When the trams were abolished, the tram and bus workshops were merged. The pits in the tram sheds (for under carriage repairs) were filled in and levelled and the space was allotted to bus body repair sections. Machines no longer useful were sold. Some of the tram workshop staff were redundant under the new arrangement and under the regulations, could have been retrenched on payment of compensation. They were, however, suitably re-trained and absorbed in the bus workshop.

The rearrangements at unifaction were carried out as methodically as possible. The space needed for each section was calculated as for an assumed fleet of 1500 buses. The layout of the Shops was arranged, so as to avoid unnecessary movement of materials. The work of shifting of machinery and equipment and merging of shops was carried out without affecting the daily production.

At the time the Municipality took over the B.E.S.T. Company, double decker buses constituted 65 to 70 per cent of the fleet, the rest were single deckers. Economically, this was a sound proportion.

The chassis (and spare parts of the chassis) of D.D. buses were imported from England. However, in 1961, the Government of India laid down restrictions on the import of D.D. chassis, as it was proposed to manufacture the chassis in India. the import of spare parts was also severely restricted.

The Undertaking’s buses were in a grave state at this period. Most were old. New chassis were not available. The fleet utilization was 81 per cent. i.e. out of every 100 vehicles only 81 were available for actual service; the other 19 were in the workshop awaiting repairs. Shortage of spares delayed their repair. In the circumstances, two alternatives were open : one, to purchase the uneconomic single-deckers, for they were being manufactured in India; the other, to strive for self-sufficiency by repairing the existing double-deckers with maximum efficiency and putting them on the road again.

Transportation Engineering accepted the challenge and started methodical work. About 50 vehicles in the available fleet were temporarily withdrawn from service and brought into the workshop. Their units were dismantled and the parts were thoroughly inspected for the degree of wear and tear. Then they were sorted into reparable and condemned.

Inquiries were set on foot about the possibilities of having replacements for the condemned parts manufactured in the country. Indian manufacturers were induced to undertake the manufacture of parts which were needed on a large scale, such as pistons rings, valve guides, rocker shafts, main and big-end bearings for Gardener engines. etc.

The same solution could not be adopted for parts which were not needed in large quantities. Attempts were made to repair them in the workshop. With processes such as welding and metal-spraying, sleeving, metal-stitching, such parts as valves, crank-shafts, master-cylinders, wheel-cylinders, tappets, flywheel housings, cam-shafts, etc., were given a new lease of life.

Until the B.E.S.T. Company was taken over by the Municipality, only the Colaba Depot was available for the maintenance of buses and minor repairs. As the fleet grew, the need for more depots was felt. In 1961 the fleet comprised 1045 buses in all. Six new depots were constructed for their maintenance. The Wadala Depot was equipped for the maintenance of 300 buses. At this time it was the largest depot in Asia. After this, taking long maintenance experience into account, the authorities decided that no depot should be called on to look after more than 125 to 150 buses. Accordingly, small depots were built at convenient spots in the city and its suburbs.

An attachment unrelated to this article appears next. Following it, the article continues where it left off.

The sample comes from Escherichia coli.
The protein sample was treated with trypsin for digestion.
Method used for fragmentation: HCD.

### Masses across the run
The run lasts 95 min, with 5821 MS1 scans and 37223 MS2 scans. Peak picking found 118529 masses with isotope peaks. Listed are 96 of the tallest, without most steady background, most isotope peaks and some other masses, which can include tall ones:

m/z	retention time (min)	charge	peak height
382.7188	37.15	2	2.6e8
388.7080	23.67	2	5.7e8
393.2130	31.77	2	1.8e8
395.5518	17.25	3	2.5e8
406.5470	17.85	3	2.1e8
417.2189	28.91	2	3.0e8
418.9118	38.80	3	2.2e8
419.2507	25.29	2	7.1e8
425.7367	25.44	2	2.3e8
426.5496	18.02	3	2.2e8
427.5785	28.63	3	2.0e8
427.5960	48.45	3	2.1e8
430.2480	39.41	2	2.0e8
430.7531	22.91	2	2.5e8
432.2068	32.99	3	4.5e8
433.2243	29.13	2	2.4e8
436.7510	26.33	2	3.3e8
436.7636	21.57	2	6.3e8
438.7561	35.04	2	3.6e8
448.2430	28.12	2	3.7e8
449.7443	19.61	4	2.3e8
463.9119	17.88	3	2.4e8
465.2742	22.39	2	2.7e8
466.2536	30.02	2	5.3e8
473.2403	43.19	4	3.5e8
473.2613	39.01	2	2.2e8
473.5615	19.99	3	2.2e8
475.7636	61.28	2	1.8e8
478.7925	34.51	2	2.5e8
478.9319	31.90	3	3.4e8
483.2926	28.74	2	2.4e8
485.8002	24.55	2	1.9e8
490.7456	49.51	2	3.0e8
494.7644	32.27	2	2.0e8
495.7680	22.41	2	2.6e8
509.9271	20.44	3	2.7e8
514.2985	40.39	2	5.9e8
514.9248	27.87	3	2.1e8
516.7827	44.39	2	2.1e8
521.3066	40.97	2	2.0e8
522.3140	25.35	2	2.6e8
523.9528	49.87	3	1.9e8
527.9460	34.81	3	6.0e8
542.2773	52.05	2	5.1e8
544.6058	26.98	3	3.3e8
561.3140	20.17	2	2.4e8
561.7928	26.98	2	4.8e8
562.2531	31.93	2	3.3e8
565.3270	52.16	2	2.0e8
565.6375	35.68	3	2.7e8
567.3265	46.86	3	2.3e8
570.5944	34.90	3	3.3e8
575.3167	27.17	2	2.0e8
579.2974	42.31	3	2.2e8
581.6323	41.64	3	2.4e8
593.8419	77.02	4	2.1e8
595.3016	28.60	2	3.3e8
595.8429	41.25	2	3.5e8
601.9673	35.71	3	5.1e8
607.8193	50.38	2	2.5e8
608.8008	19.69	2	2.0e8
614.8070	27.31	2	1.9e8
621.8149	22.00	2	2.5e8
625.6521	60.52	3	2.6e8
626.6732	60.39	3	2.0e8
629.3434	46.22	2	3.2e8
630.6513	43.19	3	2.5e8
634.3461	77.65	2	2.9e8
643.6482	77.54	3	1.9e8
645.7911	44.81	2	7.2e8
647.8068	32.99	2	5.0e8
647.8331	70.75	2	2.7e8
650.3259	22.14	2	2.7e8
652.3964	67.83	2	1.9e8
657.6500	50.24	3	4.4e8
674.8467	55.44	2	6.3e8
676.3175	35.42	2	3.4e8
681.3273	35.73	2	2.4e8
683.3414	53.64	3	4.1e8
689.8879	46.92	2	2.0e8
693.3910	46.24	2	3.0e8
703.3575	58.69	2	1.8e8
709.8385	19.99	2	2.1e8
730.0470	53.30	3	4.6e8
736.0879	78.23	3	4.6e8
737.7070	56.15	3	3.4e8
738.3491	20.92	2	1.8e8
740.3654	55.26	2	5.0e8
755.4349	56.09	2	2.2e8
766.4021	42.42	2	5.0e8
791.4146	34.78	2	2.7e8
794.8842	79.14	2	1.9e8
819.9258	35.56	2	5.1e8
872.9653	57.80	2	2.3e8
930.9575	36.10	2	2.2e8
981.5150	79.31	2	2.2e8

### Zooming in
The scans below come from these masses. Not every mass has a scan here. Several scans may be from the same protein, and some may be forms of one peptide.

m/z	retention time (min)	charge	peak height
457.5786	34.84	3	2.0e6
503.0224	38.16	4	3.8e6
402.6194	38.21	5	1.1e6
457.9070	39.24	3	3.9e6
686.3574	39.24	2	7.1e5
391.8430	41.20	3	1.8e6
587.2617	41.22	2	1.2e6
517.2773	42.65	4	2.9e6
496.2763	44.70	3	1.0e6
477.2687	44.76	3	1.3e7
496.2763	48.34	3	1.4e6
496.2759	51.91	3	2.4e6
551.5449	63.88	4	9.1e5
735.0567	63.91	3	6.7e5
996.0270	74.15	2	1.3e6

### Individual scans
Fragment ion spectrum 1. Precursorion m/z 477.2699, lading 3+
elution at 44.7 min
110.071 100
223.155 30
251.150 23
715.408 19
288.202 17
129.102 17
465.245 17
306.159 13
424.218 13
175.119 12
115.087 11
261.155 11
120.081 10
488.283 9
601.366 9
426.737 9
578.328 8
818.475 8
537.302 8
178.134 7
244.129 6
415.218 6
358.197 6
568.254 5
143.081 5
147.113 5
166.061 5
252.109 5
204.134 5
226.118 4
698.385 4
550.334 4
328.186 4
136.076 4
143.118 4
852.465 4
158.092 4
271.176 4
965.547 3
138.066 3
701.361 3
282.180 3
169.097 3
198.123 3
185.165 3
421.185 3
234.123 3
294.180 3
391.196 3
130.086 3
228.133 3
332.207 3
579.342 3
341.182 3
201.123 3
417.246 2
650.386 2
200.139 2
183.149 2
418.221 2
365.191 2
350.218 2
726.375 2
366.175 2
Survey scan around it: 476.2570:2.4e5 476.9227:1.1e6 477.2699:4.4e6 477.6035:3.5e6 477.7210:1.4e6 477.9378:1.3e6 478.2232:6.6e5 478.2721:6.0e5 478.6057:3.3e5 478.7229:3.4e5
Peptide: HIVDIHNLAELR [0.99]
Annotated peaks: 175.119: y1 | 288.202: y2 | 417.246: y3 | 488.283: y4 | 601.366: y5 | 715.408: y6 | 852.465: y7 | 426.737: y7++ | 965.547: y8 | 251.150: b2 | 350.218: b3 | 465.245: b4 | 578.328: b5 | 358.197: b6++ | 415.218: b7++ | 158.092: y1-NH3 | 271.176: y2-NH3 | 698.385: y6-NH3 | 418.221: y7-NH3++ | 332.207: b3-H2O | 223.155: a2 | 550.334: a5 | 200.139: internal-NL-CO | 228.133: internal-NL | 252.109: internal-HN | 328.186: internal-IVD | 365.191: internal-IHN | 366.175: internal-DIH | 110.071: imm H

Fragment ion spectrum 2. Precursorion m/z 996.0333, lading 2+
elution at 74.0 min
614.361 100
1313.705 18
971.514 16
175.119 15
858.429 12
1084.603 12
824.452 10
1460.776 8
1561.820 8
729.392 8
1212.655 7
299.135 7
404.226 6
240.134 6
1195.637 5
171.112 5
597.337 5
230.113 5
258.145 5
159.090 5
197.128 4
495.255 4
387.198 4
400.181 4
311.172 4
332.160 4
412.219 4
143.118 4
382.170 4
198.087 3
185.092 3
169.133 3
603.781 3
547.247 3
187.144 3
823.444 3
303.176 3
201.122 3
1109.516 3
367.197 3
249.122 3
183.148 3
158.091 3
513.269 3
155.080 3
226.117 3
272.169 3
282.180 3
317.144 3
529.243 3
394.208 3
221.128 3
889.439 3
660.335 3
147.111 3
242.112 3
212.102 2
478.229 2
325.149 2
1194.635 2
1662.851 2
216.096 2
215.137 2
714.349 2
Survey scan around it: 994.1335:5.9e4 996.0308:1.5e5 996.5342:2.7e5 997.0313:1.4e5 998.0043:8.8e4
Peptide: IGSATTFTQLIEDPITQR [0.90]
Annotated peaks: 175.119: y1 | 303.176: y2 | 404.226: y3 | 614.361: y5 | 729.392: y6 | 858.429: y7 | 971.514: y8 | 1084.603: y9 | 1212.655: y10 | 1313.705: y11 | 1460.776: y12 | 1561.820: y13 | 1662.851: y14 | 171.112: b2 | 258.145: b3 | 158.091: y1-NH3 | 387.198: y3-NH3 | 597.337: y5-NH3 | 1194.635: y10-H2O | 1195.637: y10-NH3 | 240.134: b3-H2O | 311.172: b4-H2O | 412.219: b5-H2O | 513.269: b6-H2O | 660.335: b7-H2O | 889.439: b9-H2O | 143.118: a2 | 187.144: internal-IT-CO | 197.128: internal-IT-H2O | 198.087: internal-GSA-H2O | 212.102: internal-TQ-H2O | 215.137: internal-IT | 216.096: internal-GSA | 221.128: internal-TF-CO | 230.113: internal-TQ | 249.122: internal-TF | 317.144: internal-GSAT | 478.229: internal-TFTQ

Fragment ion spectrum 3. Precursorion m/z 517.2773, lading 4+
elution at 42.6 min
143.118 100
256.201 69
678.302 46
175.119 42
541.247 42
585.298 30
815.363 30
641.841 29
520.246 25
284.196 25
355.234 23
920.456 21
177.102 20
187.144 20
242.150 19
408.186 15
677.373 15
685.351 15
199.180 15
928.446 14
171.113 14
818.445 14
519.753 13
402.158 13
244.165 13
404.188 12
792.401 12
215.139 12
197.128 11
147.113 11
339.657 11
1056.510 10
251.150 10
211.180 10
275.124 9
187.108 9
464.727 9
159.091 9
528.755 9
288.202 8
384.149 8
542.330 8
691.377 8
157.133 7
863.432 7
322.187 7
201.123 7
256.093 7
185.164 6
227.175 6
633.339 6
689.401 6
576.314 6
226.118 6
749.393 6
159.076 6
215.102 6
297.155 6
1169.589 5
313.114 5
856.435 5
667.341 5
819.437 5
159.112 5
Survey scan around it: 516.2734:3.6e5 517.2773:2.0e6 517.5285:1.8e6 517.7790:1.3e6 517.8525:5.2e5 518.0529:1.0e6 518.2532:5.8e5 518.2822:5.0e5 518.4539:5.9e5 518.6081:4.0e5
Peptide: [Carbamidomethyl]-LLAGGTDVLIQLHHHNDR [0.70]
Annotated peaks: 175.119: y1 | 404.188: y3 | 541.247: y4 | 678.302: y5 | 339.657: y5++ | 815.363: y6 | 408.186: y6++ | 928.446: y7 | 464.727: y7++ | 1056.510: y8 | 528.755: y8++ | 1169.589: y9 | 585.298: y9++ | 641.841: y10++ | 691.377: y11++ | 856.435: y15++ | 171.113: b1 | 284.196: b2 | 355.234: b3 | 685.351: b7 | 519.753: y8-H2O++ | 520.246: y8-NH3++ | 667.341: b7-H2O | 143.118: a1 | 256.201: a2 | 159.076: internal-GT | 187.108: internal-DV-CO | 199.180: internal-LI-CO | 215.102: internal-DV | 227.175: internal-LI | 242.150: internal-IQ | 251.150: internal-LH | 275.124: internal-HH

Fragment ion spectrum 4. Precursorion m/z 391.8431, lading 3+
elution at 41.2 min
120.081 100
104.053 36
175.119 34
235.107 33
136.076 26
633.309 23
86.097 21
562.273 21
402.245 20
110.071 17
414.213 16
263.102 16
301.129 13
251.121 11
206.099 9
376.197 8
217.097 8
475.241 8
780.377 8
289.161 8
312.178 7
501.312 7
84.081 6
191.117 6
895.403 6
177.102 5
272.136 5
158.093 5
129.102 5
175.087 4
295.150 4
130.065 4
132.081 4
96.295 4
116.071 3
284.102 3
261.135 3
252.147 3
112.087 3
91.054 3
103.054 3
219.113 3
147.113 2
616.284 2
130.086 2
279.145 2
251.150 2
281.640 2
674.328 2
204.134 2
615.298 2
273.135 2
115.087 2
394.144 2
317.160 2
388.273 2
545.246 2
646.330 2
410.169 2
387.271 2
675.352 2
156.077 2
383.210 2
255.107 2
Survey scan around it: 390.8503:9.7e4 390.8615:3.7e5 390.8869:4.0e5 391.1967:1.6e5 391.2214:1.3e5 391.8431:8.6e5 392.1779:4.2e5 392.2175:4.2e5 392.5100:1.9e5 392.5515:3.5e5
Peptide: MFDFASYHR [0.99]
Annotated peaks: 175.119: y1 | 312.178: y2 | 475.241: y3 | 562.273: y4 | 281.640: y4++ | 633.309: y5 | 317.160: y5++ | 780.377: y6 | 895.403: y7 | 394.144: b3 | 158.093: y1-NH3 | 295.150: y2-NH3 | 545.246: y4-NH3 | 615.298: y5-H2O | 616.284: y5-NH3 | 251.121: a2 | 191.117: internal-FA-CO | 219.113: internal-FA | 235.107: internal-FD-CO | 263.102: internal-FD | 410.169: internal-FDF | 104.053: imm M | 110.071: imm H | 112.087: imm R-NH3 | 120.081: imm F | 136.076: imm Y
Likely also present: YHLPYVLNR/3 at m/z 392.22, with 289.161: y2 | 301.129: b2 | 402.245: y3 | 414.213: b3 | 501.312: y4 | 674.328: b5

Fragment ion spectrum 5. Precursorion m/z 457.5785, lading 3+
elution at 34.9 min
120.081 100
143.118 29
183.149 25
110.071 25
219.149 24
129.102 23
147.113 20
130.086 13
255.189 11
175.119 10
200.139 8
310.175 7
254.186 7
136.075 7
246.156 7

Standardization of Bus Construction : From an engineering point of view, a bus has two main components : the body or coachwork and chassis (together with the engine and the transmission) on which the body is built. Both were standardized as far as possible.

In the period upto 1960 different manufacturers built varying bus-bodies. Some bus-bodies were of composite type and some were built of steel and aluminium. These variations proved troublesome and costly in maintenance. A decision to have complete metal bodies was taken and brought into effect from 1962. Another early step was to standarize the various fitments on bus-bodies.

In 1967, with a view to standardizing bus construction, buses were classified into three types. Type A comprised single deckers, steel-built throughout. Type B comprised double – deckers, also steel-built throughout. Type C included both single deckers and double-deckers and used both steel and aluminium in their construction.

Manufacturers build these types of buses in conformity with special designs prepared by the Transportation Engineering Department. The demands of city transport are different in some respects from those of other transport. In the city gear-changes are far more frequent and brakes must be extremely efficient. A large diesel tank is required; medium horse-power is adequate for the engine. Transportation Engineering takes all these requirements into account in designing a chassis to suit the special needs of city traffic. Efforts are being made to improve the bus-bodies and make them better looking.